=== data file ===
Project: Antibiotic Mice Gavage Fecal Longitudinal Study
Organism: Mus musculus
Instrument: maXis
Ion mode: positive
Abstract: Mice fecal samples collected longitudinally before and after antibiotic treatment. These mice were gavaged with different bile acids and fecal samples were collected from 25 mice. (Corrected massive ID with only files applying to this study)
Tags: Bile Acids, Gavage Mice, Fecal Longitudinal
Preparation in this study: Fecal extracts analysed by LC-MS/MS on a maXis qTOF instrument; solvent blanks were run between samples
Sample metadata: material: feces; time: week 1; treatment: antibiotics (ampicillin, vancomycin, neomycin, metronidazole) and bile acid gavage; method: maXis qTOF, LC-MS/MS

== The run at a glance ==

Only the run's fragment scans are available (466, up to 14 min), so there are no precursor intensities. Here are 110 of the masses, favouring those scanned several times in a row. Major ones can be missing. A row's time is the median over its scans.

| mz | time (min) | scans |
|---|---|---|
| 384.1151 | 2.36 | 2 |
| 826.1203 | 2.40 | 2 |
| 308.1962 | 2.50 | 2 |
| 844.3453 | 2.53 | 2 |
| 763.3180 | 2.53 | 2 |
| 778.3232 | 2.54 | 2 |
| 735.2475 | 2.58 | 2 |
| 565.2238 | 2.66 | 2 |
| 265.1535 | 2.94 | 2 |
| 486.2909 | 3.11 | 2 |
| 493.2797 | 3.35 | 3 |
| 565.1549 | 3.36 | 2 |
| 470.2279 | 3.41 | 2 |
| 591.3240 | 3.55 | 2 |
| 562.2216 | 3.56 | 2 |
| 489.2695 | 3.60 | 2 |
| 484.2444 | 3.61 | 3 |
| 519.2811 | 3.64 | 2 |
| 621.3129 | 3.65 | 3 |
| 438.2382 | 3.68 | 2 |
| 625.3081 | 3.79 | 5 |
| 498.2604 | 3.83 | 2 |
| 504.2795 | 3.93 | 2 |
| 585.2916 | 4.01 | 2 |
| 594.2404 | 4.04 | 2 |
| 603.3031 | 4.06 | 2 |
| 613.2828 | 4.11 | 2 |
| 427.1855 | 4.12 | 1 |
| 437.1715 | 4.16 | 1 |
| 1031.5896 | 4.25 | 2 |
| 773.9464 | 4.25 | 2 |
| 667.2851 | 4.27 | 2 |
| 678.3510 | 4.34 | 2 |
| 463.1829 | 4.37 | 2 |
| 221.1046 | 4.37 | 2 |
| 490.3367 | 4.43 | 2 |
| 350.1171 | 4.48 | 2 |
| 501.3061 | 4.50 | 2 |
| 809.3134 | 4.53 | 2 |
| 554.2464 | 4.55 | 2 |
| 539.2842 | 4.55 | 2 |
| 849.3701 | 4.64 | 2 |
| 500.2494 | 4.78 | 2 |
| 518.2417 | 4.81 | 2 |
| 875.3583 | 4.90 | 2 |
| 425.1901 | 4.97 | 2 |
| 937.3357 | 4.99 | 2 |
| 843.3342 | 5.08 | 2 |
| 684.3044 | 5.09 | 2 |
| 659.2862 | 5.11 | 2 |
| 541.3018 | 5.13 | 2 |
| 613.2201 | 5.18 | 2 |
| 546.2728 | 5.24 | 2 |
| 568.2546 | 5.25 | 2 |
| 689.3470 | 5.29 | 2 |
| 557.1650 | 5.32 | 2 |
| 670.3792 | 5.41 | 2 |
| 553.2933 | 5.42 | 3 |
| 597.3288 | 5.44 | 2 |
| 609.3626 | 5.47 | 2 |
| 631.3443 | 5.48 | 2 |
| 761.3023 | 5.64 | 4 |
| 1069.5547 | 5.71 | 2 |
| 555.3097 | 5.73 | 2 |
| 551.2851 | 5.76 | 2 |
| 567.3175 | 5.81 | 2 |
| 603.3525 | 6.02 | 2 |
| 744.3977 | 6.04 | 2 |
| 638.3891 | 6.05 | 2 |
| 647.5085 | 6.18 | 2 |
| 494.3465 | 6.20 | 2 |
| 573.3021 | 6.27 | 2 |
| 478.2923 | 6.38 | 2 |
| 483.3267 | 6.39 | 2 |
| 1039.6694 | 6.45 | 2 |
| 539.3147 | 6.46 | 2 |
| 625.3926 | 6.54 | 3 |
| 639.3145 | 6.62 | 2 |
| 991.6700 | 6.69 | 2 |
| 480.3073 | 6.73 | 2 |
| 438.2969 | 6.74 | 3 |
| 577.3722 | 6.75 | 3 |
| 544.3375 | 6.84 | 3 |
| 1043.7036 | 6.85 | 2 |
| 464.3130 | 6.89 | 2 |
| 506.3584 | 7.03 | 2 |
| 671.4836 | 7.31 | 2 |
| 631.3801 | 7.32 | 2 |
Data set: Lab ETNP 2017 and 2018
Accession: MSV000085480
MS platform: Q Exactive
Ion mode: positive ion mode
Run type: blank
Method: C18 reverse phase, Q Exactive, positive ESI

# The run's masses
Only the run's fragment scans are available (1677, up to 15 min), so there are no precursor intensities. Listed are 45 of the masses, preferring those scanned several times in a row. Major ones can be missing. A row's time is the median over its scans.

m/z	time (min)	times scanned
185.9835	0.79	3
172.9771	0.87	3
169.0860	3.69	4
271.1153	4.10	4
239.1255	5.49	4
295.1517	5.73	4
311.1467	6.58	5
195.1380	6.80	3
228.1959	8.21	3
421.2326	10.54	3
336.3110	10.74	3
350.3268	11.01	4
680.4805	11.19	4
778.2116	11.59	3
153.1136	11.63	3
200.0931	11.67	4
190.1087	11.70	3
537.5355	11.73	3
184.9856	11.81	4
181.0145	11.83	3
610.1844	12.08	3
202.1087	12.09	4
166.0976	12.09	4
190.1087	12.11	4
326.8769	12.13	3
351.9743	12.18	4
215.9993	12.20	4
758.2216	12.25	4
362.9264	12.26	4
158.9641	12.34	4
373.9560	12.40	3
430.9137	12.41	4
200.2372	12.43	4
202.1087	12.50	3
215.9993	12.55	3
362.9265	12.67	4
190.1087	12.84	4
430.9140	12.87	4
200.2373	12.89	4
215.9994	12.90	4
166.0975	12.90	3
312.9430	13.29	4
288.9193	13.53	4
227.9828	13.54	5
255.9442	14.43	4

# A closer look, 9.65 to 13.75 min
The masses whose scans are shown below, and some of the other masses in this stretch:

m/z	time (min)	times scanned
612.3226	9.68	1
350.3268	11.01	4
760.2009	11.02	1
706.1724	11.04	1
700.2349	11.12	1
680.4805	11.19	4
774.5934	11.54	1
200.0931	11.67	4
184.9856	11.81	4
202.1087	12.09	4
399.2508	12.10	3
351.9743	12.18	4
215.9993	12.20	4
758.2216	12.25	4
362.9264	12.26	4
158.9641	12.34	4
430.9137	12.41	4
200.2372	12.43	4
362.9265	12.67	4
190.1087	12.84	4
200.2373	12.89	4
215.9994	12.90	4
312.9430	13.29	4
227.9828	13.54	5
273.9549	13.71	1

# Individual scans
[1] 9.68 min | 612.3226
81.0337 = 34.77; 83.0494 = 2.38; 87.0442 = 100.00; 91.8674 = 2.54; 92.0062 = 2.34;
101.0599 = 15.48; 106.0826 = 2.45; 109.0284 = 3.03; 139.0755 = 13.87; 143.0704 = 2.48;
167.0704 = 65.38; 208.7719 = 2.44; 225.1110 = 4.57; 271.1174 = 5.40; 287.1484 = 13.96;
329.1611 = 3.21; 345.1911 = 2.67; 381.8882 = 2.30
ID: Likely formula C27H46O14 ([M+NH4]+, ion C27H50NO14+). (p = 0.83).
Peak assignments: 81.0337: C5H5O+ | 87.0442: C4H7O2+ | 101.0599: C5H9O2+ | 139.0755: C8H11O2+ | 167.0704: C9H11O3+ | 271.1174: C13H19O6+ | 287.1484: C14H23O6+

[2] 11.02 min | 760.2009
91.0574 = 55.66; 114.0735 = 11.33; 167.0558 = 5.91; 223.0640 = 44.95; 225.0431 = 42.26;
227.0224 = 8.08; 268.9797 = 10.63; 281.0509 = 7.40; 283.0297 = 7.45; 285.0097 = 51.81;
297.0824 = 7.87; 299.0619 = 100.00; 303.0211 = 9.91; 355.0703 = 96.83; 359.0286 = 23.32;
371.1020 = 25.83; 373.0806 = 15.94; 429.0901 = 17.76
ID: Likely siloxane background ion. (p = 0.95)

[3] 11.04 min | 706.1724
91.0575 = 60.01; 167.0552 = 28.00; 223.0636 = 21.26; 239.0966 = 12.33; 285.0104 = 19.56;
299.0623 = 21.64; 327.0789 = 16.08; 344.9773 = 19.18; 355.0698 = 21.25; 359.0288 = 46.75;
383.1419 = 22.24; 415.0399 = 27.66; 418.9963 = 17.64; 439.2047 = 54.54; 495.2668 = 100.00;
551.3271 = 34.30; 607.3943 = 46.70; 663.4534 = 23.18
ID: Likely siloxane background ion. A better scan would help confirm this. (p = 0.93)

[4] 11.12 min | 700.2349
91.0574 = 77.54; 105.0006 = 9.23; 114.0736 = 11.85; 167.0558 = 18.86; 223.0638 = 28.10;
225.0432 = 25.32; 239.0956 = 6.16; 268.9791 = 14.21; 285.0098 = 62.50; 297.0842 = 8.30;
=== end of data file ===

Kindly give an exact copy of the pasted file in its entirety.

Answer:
Project: Antibiotic Mice Gavage Fecal Longitudinal Study
Organism: Mus musculus
Instrument: maXis
Ion mode: positive
Abstract: Mice fecal samples collected longitudinally before and after antibiotic treatment. These mice were gavaged with different bile acids and fecal samples were collected from 25 mice. (Corrected massive ID with only files applying to this study)
Tags: Bile Acids, Gavage Mice, Fecal Longitudinal
Preparation in this study: Fecal extracts analysed by LC-MS/MS on a maXis qTOF instrument; solvent blanks were run between samples
Sample metadata: material: feces; time: week 1; treatment: antibiotics (ampicillin, vancomycin, neomycin, metronidazole) and bile acid gavage; method: maXis qTOF, LC-MS/MS

== The run at a glance ==

Only the run's fragment scans are available (466, up to 14 min), so there are no precursor intensities. Here are 110 of the masses, favouring those scanned several times in a row. Major ones can be missing. A row's time is the median over its scans.

| mz | time (min) | scans |
|---|---|---|
| 384.1151 | 2.36 | 2 |
| 826.1203 | 2.40 | 2 |
| 308.1962 | 2.50 | 2 |
| 844.3453 | 2.53 | 2 |
| 763.3180 | 2.53 | 2 |
| 778.3232 | 2.54 | 2 |
| 735.2475 | 2.58 | 2 |
| 565.2238 | 2.66 | 2 |
| 265.1535 | 2.94 | 2 |
| 486.2909 | 3.11 | 2 |
| 493.2797 | 3.35 | 3 |
| 565.1549 | 3.36 | 2 |
| 470.2279 | 3.41 | 2 |
| 591.3240 | 3.55 | 2 |
| 562.2216 | 3.56 | 2 |
| 489.2695 | 3.60 | 2 |
| 484.2444 | 3.61 | 3 |
| 519.2811 | 3.64 | 2 |
| 621.3129 | 3.65 | 3 |
| 438.2382 | 3.68 | 2 |
| 625.3081 | 3.79 | 5 |
| 498.2604 | 3.83 | 2 |
| 504.2795 | 3.93 | 2 |
| 585.2916 | 4.01 | 2 |
| 594.2404 | 4.04 | 2 |
| 603.3031 | 4.06 | 2 |
| 613.2828 | 4.11 | 2 |
| 427.1855 | 4.12 | 1 |
| 437.1715 | 4.16 | 1 |
| 1031.5896 | 4.25 | 2 |
| 773.9464 | 4.25 | 2 |
| 667.2851 | 4.27 | 2 |
| 678.3510 | 4.34 | 2 |
| 463.1829 | 4.37 | 2 |
| 221.1046 | 4.37 | 2 |
| 490.3367 | 4.43 | 2 |
| 350.1171 | 4.48 | 2 |
| 501.3061 | 4.50 | 2 |
| 809.3134 | 4.53 | 2 |
| 554.2464 | 4.55 | 2 |
| 539.2842 | 4.55 | 2 |
| 849.3701 | 4.64 | 2 |
| 500.2494 | 4.78 | 2 |
| 518.2417 | 4.81 | 2 |
| 875.3583 | 4.90 | 2 |
| 425.1901 | 4.97 | 2 |
| 937.3357 | 4.99 | 2 |
| 843.3342 | 5.08 | 2 |
| 684.3044 | 5.09 | 2 |
| 659.2862 | 5.11 | 2 |
| 541.3018 | 5.13 | 2 |
| 613.2201 | 5.18 | 2 |
| 546.2728 | 5.24 | 2 |
| 568.2546 | 5.25 | 2 |
| 689.3470 | 5.29 | 2 |
| 557.1650 | 5.32 | 2 |
| 670.3792 | 5.41 | 2 |
| 553.2933 | 5.42 | 3 |
| 597.3288 | 5.44 | 2 |
| 609.3626 | 5.47 | 2 |
| 631.3443 | 5.48 | 2 |
| 761.3023 | 5.64 | 4 |
| 1069.5547 | 5.71 | 2 |
| 555.3097 | 5.73 | 2 |
| 551.2851 | 5.76 | 2 |
| 567.3175 | 5.81 | 2 |
| 603.3525 | 6.02 | 2 |
| 744.3977 | 6.04 | 2 |
| 638.3891 | 6.05 | 2 |
| 647.5085 | 6.18 | 2 |
| 494.3465 | 6.20 | 2 |
| 573.3021 | 6.27 | 2 |
| 478.2923 | 6.38 | 2 |
| 483.3267 | 6.39 | 2 |
| 1039.6694 | 6.45 | 2 |
| 539.3147 | 6.46 | 2 |
| 625.3926 | 6.54 | 3 |
| 639.3145 | 6.62 | 2 |
| 991.6700 | 6.69 | 2 |
| 480.3073 | 6.73 | 2 |
| 438.2969 | 6.74 | 3 |
| 577.3722 | 6.75 | 3 |
| 544.3375 | 6.84 | 3 |
| 1043.7036 | 6.85 | 2 |
| 464.3130 | 6.89 | 2 |
| 506.3584 | 7.03 | 2 |
| 671.4836 | 7.31 | 2 |
| 631.3801 | 7.32 | 2 |
Data set: Lab ETNP 2017 and 2018
Accession: MSV000085480
MS platform: Q Exactive
Ion mode: positive ion mode
Run type: blank
Method: C18 reverse phase, Q Exactive, positive ESI

# The run's masses
Only the run's fragment scans are available (1677, up to 15 min), so there are no precursor intensities. Listed are 45 of the masses, preferring those scanned several times in a row. Major ones can be missing. A row's time is the median over its scans.

m/z	time (min)	times scanned
185.9835	0.79	3
172.9771	0.87	3
169.0860	3.69	4
271.1153	4.10	4
239.1255	5.49	4
295.1517	5.73	4
311.1467	6.58	5
195.1380	6.80	3
228.1959	8.21	3
421.2326	10.54	3
336.3110	10.74	3
350.3268	11.01	4
680.4805	11.19	4
778.2116	11.59	3
153.1136	11.63	3
200.0931	11.67	4
190.1087	11.70	3
537.5355	11.73	3
184.9856	11.81	4
181.0145	11.83	3
610.1844	12.08	3
202.1087	12.09	4
166.0976	12.09	4
190.1087	12.11	4
326.8769	12.13	3
351.9743	12.18	4
215.9993	12.20	4
758.2216	12.25	4
362.9264	12.26	4
158.9641	12.34	4
373.9560	12.40	3
430.9137	12.41	4
200.2372	12.43	4
202.1087	12.50	3
215.9993	12.55	3
362.9265	12.67	4
190.1087	12.84	4
430.9140	12.87	4
200.2373	12.89	4
215.9994	12.90	4
166.0975	12.90	3
312.9430	13.29	4
288.9193	13.53	4
227.9828	13.54	5
255.9442	14.43	4

# A closer look, 9.65 to 13.75 min
The masses whose scans are shown below, and some of the other masses in this stretch:

m/z	time (min)	times scanned
612.3226	9.68	1
350.3268	11.01	4
760.2009	11.02	1
706.1724	11.04	1
700.2349	11.12	1
680.4805	11.19	4
774.5934	11.54	1
200.0931	11.67	4
184.9856	11.81	4
202.1087	12.09	4
399.2508	12.10	3
351.9743	12.18	4
215.9993	12.20	4
758.2216	12.25	4
362.9264	12.26	4
158.9641	12.34	4
430.9137	12.41	4
200.2372	12.43	4
362.9265	12.67	4
190.1087	12.84	4
200.2373	12.89	4
215.9994	12.90	4
312.9430	13.29	4
227.9828	13.54	5
273.9549	13.71	1

# Individual scans
[1] 9.68 min | 612.3226
81.0337 = 34.77; 83.0494 = 2.38; 87.0442 = 100.00; 91.8674 = 2.54; 92.0062 = 2.34;
101.0599 = 15.48; 106.0826 = 2.45; 109.0284 = 3.03; 139.0755 = 13.87; 143.0704 = 2.48;
167.0704 = 65.38; 208.7719 = 2.44; 225.1110 = 4.57; 271.1174 = 5.40; 287.1484 = 13.96;
329.1611 = 3.21; 345.1911 = 2.67; 381.8882 = 2.30
ID: Likely formula C27H46O14 ([M+NH4]+, ion C27H50NO14+). (p = 0.83).
Peak assignments: 81.0337: C5H5O+ | 87.0442: C4H7O2+ | 101.0599: C5H9O2+ | 139.0755: C8H11O2+ | 167.0704: C9H11O3+ | 271.1174: C13H19O6+ | 287.1484: C14H23O6+

[2] 11.02 min | 760.2009
91.0574 = 55.66; 114.0735 = 11.33; 167.0558 = 5.91; 223.0640 = 44.95; 225.0431 = 42.26;
227.0224 = 8.08; 268.9797 = 10.63; 281.0509 = 7.40; 283.0297 = 7.45; 285.0097 = 51.81;
297.0824 = 7.87; 299.0619 = 100.00; 303.0211 = 9.91; 355.0703 = 96.83; 359.0286 = 23.32;
371.1020 = 25.83; 373.0806 = 15.94; 429.0901 = 17.76
ID: Likely siloxane background ion. (p = 0.95)

[3] 11.04 min | 706.1724
91.0575 = 60.01; 167.0552 = 28.00; 223.0636 = 21.26; 239.0966 = 12.33; 285.0104 = 19.56;
299.0623 = 21.64; 327.0789 = 16.08; 344.9773 = 19.18; 355.0698 = 21.25; 359.0288 = 46.75;
383.1419 = 22.24; 415.0399 = 27.66; 418.9963 = 17.64; 439.2047 = 54.54; 495.2668 = 100.00;
551.3271 = 34.30; 607.3943 = 46.70; 663.4534 = 23.18
ID: Likely siloxane background ion. A better scan would help confirm this. (p = 0.93)

[4] 11.12 min | 700.2349
91.0574 = 77.54; 105.0006 = 9.23; 114.0736 = 11.85; 167.0558 = 18.86; 223.0638 = 28.10;
225.0432 = 25.32; 239.0956 = 6.16; 268.9791 = 14.21; 285.0098 = 62.50; 297.0842 = 8.30;